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Letters to the Editor (April 30, 2019)

Trio of Mnuchin signatures


On March 28, I turned in my recyclables and received from the recycling center three $1 bills, 2017 with Mnuchin signatures.

They are crisp, very uncirculated, and are of consecutive numbers.

Mitch Rudoff
Address withheld

UNC premium 2019-W cent?

You know what would be the bomb? If they [the U.S. Mint] made a 2019-W uncirculated cent and randomly released it to circulation. The hunt would be on!

Name and address withheld

Editor’s Note: According the U.S. Mint website, new in 2019 is a premium proof Lincoln cent: “The 2019 proof set is accompanied by a special edition 2019 Lincoln penny with a proof finish struck at the West Point Mint with a “W” mint mark. This special coin is packaged separately in clear United States Mint plastic wrap. This is the first of three sets to be released in 2019 that will include a special edition penny as a thank you to our loyal customers.”

Too many ads

I have been a long subscriber to Numismatic News, but my days as a subscriber may be numbered. The April 2, 2019, edition came today, and I was very disappointed with the content.

The issue is 104 pages long and has 46 pages of ads and 7 pages of articles. Seriously? I subscribe to Numismatic News for the articles, not to be bombarded by ads.

The subscription cost for Numismatic News is $29.99 for 40 issues. That is a great bargain at only 75 cents per issue! I get it…ads need to be sold to keep subscription costs down. But there needs to be a balance between the number of ads and the subscription cost. Currently, that balance is way off!

I can’t speak for other subscribers, but I would be willing to pay $50/year for my subscription and have less ads and more content. Please…reduce the ads and raise the price of subscription. Why don’t you submit a poll asking if people would pay more for their subscription for less ads and more content and see what people say?

Scott McElmeel
Edmond, Okla.

Put Teddy on the U.S. dime

In 2020, the Roosevelt dime will be 75 years old. I believe it is time to retire it and replace it with another Roosevelt: Theodore Roosevelt. By doing so, all circulating United States coins – the Lincoln penny, the Jefferson nickel, the Washington quarter, along with the Theodore Roosevelt dime – would coincide with the Mount Rushmore Memorial. You can’t get more patriotic than that.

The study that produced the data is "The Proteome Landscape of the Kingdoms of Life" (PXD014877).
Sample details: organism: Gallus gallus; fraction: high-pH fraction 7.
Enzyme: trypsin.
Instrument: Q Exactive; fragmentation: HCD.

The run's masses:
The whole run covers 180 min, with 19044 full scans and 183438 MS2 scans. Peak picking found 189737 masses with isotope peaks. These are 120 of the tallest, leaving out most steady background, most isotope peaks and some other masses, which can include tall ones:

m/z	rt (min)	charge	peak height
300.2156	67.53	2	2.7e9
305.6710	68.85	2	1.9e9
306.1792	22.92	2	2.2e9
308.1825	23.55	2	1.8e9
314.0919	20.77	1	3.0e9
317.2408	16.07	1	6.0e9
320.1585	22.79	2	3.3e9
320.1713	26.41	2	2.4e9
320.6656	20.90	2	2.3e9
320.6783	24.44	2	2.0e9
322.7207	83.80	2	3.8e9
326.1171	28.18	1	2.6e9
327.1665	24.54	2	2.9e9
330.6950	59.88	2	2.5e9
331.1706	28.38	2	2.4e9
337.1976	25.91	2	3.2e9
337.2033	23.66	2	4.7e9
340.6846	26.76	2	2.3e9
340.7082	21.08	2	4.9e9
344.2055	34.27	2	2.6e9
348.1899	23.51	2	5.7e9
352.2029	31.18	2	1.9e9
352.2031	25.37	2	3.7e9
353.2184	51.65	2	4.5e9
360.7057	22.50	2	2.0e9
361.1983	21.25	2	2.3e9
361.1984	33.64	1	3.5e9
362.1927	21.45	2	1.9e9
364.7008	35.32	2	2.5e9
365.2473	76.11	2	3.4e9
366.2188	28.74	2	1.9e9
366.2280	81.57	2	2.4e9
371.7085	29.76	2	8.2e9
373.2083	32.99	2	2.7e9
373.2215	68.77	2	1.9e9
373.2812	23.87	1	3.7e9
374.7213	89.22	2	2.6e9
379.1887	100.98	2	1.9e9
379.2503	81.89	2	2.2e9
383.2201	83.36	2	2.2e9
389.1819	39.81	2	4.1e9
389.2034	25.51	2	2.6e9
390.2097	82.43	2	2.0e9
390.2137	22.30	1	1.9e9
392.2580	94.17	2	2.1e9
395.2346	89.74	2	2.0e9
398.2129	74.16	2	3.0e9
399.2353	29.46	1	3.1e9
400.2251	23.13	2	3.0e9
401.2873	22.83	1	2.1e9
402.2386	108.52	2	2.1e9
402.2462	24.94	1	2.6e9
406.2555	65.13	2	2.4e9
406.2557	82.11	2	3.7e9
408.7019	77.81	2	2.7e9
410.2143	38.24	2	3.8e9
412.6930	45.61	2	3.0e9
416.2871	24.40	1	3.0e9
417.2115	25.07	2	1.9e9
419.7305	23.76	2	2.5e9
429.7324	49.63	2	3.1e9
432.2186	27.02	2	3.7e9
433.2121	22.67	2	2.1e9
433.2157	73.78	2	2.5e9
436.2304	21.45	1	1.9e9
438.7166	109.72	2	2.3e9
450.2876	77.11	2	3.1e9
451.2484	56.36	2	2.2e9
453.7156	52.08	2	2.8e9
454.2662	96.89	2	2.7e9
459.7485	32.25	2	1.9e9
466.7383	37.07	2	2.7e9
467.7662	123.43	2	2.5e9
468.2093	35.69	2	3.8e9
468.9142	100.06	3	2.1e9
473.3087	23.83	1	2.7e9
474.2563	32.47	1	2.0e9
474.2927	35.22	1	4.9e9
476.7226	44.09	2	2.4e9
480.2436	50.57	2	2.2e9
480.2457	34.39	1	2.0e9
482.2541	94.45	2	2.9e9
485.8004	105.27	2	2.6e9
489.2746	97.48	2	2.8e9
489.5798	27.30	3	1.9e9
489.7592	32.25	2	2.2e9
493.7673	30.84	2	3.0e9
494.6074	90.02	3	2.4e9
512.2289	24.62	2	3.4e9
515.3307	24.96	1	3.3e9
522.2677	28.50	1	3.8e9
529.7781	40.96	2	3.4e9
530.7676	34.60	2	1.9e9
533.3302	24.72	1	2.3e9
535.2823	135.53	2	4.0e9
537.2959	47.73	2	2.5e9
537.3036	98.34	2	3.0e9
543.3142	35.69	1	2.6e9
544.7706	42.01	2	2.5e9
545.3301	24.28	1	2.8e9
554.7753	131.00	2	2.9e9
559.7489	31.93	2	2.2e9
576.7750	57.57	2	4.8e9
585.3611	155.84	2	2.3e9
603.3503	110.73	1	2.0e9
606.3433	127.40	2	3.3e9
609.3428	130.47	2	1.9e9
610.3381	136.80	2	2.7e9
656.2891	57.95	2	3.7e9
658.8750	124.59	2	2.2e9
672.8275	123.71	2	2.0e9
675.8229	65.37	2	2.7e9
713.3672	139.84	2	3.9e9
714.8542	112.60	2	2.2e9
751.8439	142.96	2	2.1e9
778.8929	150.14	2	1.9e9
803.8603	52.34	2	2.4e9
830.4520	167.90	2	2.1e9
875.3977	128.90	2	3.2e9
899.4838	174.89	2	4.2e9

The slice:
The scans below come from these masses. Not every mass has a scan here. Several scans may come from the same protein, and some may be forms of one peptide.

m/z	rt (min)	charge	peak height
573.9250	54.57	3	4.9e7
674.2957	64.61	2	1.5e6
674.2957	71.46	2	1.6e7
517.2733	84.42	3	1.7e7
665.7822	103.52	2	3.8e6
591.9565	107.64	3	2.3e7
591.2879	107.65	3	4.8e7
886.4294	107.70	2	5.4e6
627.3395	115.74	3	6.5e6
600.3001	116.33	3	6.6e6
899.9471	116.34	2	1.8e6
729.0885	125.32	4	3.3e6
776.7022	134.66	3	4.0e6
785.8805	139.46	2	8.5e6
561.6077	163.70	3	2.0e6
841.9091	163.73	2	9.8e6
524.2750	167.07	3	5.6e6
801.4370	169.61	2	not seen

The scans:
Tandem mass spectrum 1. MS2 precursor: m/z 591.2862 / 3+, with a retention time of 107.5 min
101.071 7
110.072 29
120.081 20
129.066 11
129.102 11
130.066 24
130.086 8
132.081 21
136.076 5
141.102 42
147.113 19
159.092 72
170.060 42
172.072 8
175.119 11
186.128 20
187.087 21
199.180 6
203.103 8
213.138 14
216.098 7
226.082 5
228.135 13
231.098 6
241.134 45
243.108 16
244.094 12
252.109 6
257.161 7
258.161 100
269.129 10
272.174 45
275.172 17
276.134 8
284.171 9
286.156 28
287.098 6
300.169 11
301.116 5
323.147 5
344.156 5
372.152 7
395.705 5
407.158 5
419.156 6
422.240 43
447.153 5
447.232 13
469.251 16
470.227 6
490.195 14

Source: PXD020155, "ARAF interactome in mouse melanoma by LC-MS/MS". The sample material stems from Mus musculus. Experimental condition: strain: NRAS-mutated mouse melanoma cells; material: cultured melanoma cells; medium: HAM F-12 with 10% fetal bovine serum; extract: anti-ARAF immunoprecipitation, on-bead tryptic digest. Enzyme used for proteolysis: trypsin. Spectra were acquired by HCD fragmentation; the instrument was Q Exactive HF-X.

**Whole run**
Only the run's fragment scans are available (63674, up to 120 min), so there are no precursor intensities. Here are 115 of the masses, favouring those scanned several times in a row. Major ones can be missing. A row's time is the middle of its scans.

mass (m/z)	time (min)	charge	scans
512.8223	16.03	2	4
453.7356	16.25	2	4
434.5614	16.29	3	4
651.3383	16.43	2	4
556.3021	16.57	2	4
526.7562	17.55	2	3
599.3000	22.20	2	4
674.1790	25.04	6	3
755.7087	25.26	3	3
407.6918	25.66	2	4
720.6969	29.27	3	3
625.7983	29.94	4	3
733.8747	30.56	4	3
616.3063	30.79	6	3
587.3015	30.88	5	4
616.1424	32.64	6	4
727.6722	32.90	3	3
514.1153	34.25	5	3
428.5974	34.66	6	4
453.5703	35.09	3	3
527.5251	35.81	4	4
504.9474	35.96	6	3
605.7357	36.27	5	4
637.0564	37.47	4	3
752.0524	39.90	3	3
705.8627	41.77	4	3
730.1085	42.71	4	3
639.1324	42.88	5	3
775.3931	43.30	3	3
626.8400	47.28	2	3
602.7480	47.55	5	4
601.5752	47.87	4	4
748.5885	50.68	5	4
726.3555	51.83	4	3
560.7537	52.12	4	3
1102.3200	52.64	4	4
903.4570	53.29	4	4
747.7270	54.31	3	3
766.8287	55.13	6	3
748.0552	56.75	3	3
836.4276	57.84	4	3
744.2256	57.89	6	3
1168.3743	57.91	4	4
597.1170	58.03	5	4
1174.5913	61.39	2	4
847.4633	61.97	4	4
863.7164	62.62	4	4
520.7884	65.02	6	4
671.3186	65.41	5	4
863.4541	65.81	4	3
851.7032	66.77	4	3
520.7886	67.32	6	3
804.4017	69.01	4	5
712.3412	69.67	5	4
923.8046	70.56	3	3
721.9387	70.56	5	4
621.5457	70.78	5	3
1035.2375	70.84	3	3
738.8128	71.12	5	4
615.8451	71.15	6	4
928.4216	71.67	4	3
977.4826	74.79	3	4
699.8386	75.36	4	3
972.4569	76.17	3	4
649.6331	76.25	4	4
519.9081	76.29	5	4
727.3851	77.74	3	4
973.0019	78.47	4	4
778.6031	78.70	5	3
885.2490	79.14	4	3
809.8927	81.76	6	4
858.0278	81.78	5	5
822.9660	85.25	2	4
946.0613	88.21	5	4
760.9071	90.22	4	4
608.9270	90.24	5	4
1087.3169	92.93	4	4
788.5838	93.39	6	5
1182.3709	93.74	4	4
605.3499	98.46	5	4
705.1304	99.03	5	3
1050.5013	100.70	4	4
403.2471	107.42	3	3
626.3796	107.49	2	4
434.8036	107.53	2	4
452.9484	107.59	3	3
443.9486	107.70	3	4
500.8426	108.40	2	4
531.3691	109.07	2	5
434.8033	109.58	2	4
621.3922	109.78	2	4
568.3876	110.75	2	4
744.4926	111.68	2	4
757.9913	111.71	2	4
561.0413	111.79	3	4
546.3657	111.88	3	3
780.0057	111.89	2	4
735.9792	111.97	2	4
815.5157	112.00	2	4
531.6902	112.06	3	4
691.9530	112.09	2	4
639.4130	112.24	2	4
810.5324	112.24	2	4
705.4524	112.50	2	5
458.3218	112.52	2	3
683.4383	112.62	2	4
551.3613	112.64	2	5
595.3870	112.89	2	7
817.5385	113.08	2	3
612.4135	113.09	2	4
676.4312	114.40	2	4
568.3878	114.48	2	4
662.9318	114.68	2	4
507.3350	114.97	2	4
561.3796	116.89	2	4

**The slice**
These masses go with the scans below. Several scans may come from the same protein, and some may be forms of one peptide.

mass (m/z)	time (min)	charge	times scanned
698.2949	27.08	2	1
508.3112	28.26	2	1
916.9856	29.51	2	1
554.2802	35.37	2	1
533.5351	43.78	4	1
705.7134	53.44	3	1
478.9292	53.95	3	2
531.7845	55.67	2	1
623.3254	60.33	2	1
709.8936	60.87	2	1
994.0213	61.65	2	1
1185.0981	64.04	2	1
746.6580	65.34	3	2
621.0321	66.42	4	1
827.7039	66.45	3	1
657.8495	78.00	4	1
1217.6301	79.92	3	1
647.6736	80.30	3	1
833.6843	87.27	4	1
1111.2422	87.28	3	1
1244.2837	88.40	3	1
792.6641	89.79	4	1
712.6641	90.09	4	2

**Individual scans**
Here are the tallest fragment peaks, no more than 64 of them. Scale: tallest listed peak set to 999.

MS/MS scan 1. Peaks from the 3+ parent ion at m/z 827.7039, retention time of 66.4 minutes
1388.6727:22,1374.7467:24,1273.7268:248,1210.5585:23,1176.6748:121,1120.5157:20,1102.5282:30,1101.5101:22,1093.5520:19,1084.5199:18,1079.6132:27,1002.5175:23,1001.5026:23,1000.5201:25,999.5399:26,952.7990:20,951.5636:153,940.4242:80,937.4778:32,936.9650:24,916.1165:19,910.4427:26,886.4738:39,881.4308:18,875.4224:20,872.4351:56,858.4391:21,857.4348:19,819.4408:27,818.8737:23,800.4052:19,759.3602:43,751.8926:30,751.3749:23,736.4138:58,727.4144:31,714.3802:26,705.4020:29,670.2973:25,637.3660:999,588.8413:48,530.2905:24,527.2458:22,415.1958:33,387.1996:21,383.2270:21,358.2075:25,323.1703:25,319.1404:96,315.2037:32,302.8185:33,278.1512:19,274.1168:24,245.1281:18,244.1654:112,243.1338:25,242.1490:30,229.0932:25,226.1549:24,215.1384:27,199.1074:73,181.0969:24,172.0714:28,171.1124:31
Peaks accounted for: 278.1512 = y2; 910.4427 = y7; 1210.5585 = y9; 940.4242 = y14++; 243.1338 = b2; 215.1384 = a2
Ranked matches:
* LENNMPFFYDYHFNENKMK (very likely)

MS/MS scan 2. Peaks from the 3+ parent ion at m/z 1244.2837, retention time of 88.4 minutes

Robert J. Karpowich
Drifton, Pa.

No imagination left at Mint

The 1996-W dime was a flop. The 2017-P mintmarked cent was as well.The 10 million “W” quarters? There is no imagination left at the U.S. Mint. What could they have done with it instead? Ya know the “Rocket Ship” Set with the empty slot for a quarter? Hmmmm....

Or maybe an all “W” set, say in MS, PF, RVPF?

Nope, “Ain’t gonna do it.”

This now only leaves the lowly Jefferson quarter sans a “W.”

I can only guess how the Mint will ruin its debut.

Steve McGowan
Algonac, Mich.

Make Lincoln cents easier for youth to collect

In my coin club, the young collectors are more interested in collecting coins that are available without high prices. This includes Jefferson nickels, state quarters, and Roosevelt dimes.

When I ask some of them about collecting Lincoln cents (which most collectors start with), they respond that they could never afford about six that are somewhat expensive in even low grades.

My answer to this is to pressure the maker of coin book cents into making a date book that does list one place for each date of cents. They would not list the “D” and “S” mintmarks that includes the rare dates, and the ’55 doubled die and ’22 plain.

This way, the most expensive Lincoln cent would be the 1922-D. It probably could be purchased for about $15 in G or VG.

One more thing of interest to me is the collection of [film director] Penny Marshall. I read 20 or more years ago she was a collector of rare coins. She had an 1885 proof Trade dollar among other rare coins. Where are they?

Jack Denton
Denver, Colo.

Raw coins not appealing

In the “Letters” section of the April 16 issue is a letter from a collector bemoaning slabbed coins. He would rather hold his coins in his hand than have certified and graded coins. On the very next page is an article about another collector who thought he had a rare and valuable 1943-P copper Lincoln cent, until a grading service determined that it was counterfeit.

As long as there are very good counterfeit coins out there, and as long as people are willing to buy coins from either total strangers or from people who are otherwise honest but who know less then they claim to know, you may as well take your coin buying dollars to the local casino and put everything on red on the roulette wheel, because either way you are taking a big gamble.

I would never buy a raw coin because I don’t want to get stuck with something that is not what it is represented to be.

Peter Glassman
Schaumburg, Ill.

Surcharges are donations

The surcharges on the commemorative coins that we buy from the U.S. Mint should be seen as donations, and this should be remembered when it is time to sell.

Daniel M. Bubalo Jr.
Brainerd, Minn.

Malvini encourages reader

Michael Turrini’s article in the April 16 edition about Matthew Malvini encourages me for the future of our great hobby. Thanks, Michael, for letting us know about this fine young coin collector.

Tom Fauth
Elizabeth, Colo.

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